Pathé Three Color Camera


Here is an astounding Pathe camera, serial number 975, manufactured before 1914. It’s so incredibly rare to have a camera that shot color pictures from before there was any color film. Historically this represents a very special time in the motion picture industry.




This camera had to have a great silent era working career in the 1910s and then after sound was developed it continued to be useful up into the 1930s. That’s a much longer career than almost any Pathe camera.


Around 1934 Mr. Shirley Hunt had a special lens manufactured for this Pathe camera to prove a patent for his motion picture three-color system.

All black and white film color systems used a simple system of taking separate images through primary color filters and then projecting the images on a theater screen back through the same color filters. The problem was that the images were not taken at exactly the same time but were taken in successive order. The only color systems that semi-worked were two color as three color took too much screen time and the effect only worked due to human persistence of vision. The lag time of three-color images didn’t work with human eyes but the two-color system wasn’t much better. A huge problem with two color systems was that if your subject was close to the camera and travelling across frame the second image wasn’t registered in the same place as the first image and you would get what was called a color artifact during projection. The images seemed to chatter, first in red and then in green.



This color system takes three images simultaneously on a single frame of 35mm film so there will not be any color artifact. Inside the lens there is a prism with three color filters, red, blue and yellow. Each image has its own color. When projected back through the same lens, prism and filters the three images converge into one on the screen, in color. The patent title is “Natural Color Cinematography”.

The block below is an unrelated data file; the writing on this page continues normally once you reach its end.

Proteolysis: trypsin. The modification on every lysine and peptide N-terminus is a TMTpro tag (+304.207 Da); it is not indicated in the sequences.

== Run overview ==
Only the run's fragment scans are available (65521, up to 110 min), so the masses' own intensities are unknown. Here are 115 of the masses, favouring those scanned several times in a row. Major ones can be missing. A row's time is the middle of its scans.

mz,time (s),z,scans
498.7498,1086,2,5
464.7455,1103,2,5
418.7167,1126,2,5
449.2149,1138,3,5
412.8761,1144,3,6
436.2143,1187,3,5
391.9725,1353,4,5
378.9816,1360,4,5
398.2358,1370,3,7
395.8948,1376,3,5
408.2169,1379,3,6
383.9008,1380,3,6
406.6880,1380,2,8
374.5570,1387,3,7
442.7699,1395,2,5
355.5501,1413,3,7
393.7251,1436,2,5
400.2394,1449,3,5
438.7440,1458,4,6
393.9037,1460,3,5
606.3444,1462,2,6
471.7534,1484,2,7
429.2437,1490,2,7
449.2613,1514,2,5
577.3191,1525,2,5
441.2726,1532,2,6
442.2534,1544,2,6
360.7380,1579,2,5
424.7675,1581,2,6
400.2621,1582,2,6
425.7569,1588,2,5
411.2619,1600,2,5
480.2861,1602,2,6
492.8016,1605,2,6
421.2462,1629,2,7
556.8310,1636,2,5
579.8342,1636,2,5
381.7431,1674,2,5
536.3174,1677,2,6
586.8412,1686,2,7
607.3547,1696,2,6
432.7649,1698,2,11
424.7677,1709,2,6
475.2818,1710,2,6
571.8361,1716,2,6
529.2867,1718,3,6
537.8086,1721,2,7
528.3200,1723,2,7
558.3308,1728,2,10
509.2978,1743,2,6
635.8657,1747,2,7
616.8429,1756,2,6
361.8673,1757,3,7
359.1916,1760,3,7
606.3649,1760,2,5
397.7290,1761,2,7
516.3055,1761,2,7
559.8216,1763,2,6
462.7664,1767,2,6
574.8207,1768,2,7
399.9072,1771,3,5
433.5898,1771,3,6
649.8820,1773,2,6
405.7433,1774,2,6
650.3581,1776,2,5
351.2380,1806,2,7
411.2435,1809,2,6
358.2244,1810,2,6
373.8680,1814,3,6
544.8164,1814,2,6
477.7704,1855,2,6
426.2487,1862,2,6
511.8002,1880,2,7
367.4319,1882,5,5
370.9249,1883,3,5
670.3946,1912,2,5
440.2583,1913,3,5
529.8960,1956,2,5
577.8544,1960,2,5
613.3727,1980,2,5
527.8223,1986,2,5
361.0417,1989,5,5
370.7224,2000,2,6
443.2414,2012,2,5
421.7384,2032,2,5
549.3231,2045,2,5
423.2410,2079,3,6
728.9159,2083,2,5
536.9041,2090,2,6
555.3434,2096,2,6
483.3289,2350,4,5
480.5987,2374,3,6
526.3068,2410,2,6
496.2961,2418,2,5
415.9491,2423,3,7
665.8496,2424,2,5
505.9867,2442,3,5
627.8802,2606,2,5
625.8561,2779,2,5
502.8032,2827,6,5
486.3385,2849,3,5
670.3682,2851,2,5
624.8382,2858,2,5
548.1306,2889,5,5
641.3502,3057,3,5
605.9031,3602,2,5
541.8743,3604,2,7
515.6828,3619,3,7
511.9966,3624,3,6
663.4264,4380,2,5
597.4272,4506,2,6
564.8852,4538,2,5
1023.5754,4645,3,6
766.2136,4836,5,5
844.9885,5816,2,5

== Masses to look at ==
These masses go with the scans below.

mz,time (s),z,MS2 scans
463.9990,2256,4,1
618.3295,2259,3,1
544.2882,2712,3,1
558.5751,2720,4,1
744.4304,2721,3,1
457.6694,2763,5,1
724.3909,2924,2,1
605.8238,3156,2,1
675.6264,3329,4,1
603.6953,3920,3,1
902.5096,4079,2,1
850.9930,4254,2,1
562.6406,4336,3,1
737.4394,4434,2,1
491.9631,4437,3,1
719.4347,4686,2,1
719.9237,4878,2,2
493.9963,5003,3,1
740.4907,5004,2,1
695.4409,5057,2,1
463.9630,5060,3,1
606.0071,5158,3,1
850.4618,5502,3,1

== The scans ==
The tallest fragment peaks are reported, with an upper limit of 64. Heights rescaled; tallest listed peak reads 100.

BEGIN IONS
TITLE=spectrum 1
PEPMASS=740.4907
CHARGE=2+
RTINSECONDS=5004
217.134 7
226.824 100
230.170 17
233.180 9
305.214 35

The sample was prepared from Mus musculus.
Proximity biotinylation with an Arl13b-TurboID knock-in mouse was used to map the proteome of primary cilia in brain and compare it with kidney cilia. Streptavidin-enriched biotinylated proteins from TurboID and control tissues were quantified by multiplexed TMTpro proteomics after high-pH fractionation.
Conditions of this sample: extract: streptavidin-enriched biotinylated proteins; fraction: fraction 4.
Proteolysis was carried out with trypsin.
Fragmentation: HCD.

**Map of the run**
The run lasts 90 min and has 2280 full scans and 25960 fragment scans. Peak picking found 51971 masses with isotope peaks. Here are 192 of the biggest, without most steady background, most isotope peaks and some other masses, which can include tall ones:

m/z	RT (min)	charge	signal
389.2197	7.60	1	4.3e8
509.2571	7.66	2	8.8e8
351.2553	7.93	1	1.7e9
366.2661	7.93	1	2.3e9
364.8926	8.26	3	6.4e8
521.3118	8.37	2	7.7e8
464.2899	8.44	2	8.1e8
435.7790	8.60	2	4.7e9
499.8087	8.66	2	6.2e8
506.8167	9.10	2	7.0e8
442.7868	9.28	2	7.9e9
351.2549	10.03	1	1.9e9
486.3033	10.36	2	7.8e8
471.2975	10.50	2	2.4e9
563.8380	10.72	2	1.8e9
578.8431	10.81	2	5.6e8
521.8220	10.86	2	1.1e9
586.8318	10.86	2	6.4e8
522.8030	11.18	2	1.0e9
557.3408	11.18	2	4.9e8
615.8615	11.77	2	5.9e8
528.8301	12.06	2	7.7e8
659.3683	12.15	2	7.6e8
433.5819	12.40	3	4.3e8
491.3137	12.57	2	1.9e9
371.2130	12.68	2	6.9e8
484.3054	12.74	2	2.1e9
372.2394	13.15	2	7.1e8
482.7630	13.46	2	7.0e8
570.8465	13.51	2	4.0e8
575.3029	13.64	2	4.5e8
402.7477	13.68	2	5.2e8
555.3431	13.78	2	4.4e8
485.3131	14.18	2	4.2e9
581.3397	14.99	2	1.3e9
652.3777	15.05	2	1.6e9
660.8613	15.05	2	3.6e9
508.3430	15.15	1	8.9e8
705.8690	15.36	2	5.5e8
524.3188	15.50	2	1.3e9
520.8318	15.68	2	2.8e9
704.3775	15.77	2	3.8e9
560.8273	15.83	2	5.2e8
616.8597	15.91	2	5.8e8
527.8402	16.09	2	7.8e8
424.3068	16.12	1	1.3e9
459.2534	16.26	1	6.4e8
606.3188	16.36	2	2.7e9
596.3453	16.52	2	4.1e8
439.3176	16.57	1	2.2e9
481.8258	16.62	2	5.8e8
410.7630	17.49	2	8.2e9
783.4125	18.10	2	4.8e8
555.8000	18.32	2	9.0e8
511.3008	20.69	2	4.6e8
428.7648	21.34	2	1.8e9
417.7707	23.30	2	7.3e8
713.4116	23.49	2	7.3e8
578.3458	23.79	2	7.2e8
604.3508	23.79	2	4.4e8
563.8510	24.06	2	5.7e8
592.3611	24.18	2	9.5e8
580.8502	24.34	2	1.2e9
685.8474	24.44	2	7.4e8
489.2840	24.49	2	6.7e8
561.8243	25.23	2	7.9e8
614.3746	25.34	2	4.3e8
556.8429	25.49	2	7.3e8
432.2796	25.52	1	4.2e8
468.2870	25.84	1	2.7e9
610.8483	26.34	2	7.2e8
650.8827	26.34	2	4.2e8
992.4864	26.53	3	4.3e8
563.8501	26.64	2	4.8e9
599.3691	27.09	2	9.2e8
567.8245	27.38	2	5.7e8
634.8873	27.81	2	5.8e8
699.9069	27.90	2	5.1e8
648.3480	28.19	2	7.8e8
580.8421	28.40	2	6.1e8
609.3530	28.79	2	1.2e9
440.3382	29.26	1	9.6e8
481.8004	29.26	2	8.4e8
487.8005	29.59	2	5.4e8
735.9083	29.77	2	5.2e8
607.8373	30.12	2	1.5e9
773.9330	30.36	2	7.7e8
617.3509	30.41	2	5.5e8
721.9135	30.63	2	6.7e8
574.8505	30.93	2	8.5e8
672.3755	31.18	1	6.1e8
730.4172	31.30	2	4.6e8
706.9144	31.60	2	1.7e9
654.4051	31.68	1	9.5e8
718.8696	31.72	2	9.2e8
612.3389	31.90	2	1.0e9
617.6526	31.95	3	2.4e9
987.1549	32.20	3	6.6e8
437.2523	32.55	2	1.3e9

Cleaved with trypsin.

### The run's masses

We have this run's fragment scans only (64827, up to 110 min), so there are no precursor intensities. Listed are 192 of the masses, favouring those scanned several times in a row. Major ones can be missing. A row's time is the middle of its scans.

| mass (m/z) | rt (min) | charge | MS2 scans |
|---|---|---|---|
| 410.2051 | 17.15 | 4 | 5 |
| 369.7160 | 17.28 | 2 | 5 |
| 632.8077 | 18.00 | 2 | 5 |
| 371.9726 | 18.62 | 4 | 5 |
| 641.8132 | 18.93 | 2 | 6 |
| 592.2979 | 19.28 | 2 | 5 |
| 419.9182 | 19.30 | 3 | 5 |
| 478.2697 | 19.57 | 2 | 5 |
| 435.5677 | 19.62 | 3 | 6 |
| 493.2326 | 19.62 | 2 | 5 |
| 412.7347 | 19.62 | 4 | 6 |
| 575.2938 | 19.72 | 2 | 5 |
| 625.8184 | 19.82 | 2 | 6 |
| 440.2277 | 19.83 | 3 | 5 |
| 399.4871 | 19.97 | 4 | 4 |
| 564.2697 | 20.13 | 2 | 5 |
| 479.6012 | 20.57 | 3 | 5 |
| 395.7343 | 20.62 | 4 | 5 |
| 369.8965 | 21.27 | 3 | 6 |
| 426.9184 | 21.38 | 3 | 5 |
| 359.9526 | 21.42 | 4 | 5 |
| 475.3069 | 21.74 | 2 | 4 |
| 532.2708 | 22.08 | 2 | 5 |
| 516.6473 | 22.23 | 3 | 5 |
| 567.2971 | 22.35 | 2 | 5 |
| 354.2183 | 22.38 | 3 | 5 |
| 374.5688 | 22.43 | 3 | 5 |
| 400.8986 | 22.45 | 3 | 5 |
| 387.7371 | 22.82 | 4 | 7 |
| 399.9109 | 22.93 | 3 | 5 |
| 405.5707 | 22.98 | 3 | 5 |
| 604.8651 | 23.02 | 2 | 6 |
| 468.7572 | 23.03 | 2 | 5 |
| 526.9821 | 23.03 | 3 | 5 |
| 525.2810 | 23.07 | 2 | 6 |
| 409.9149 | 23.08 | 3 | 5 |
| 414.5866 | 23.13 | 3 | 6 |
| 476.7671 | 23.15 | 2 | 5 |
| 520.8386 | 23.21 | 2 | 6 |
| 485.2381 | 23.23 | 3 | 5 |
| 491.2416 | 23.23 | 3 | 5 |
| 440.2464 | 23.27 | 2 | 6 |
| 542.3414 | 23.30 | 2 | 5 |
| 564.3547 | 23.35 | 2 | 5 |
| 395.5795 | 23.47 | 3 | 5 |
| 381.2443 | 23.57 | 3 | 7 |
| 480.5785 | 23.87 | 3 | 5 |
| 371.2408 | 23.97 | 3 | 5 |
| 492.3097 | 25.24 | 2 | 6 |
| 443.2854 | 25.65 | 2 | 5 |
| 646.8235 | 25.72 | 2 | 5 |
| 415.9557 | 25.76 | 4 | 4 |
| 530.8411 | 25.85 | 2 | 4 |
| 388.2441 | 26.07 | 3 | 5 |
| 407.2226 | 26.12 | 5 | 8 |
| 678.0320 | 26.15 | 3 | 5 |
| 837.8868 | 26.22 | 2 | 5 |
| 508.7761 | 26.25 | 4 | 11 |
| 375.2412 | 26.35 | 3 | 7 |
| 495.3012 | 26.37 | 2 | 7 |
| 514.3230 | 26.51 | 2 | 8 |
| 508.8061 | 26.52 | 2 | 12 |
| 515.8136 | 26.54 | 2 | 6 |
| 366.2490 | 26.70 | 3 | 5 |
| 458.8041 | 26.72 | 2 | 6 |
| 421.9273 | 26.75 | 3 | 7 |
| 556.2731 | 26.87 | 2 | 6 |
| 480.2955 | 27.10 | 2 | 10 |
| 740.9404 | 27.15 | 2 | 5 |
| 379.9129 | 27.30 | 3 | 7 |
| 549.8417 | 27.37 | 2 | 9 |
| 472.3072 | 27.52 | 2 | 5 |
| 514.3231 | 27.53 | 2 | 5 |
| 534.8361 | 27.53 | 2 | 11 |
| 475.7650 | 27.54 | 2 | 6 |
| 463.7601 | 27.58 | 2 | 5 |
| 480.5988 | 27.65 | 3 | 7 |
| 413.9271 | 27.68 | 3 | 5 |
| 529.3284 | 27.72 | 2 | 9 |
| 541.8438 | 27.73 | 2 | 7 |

Mr. Shirley Hunt patented his three-color process and after using this Pathe camera to prove his system worked scaled it up to a single strip process using three lenses, three color filters, blue, yellow and red and much larger film. This camera came with all the patent petition papers dating from 1935 through 1939. Mr. Shirley Hunt died in 1936 and his wife continued with the patent process as the administratrix. The patent was granted in 1939 and the patent and much more paperwork is still with this camera, along with over a thousand feet of the film he used to prove his three color process. Mr. Hunt was also working on a two color 3D system. It is mentioned in some of the paperwork that there were examples of this system on some short 16mm filmstrips. Those filmstrips are in an envelope that comes with the camera.


I don’t know of any other color system that is this well documented and where the papers and the camera are still together in one place. If I were to display this system I would definitely frame some of the technical drawings and hang them on the wall behind this camera. It’s so complete that the lamp house even comes with a spare 500-watt bulb.

Patent number: 2153564

Filing date: Mar 4, 1935

Issue date: Apr 11, 1939

The patent and drawings come with the camera and can be seen online here:


The camera will shoot today. It cranks smoothly and evenly and doesn’t scratch film. Here is a tour of the camera/projector and then watch the video:








The Video: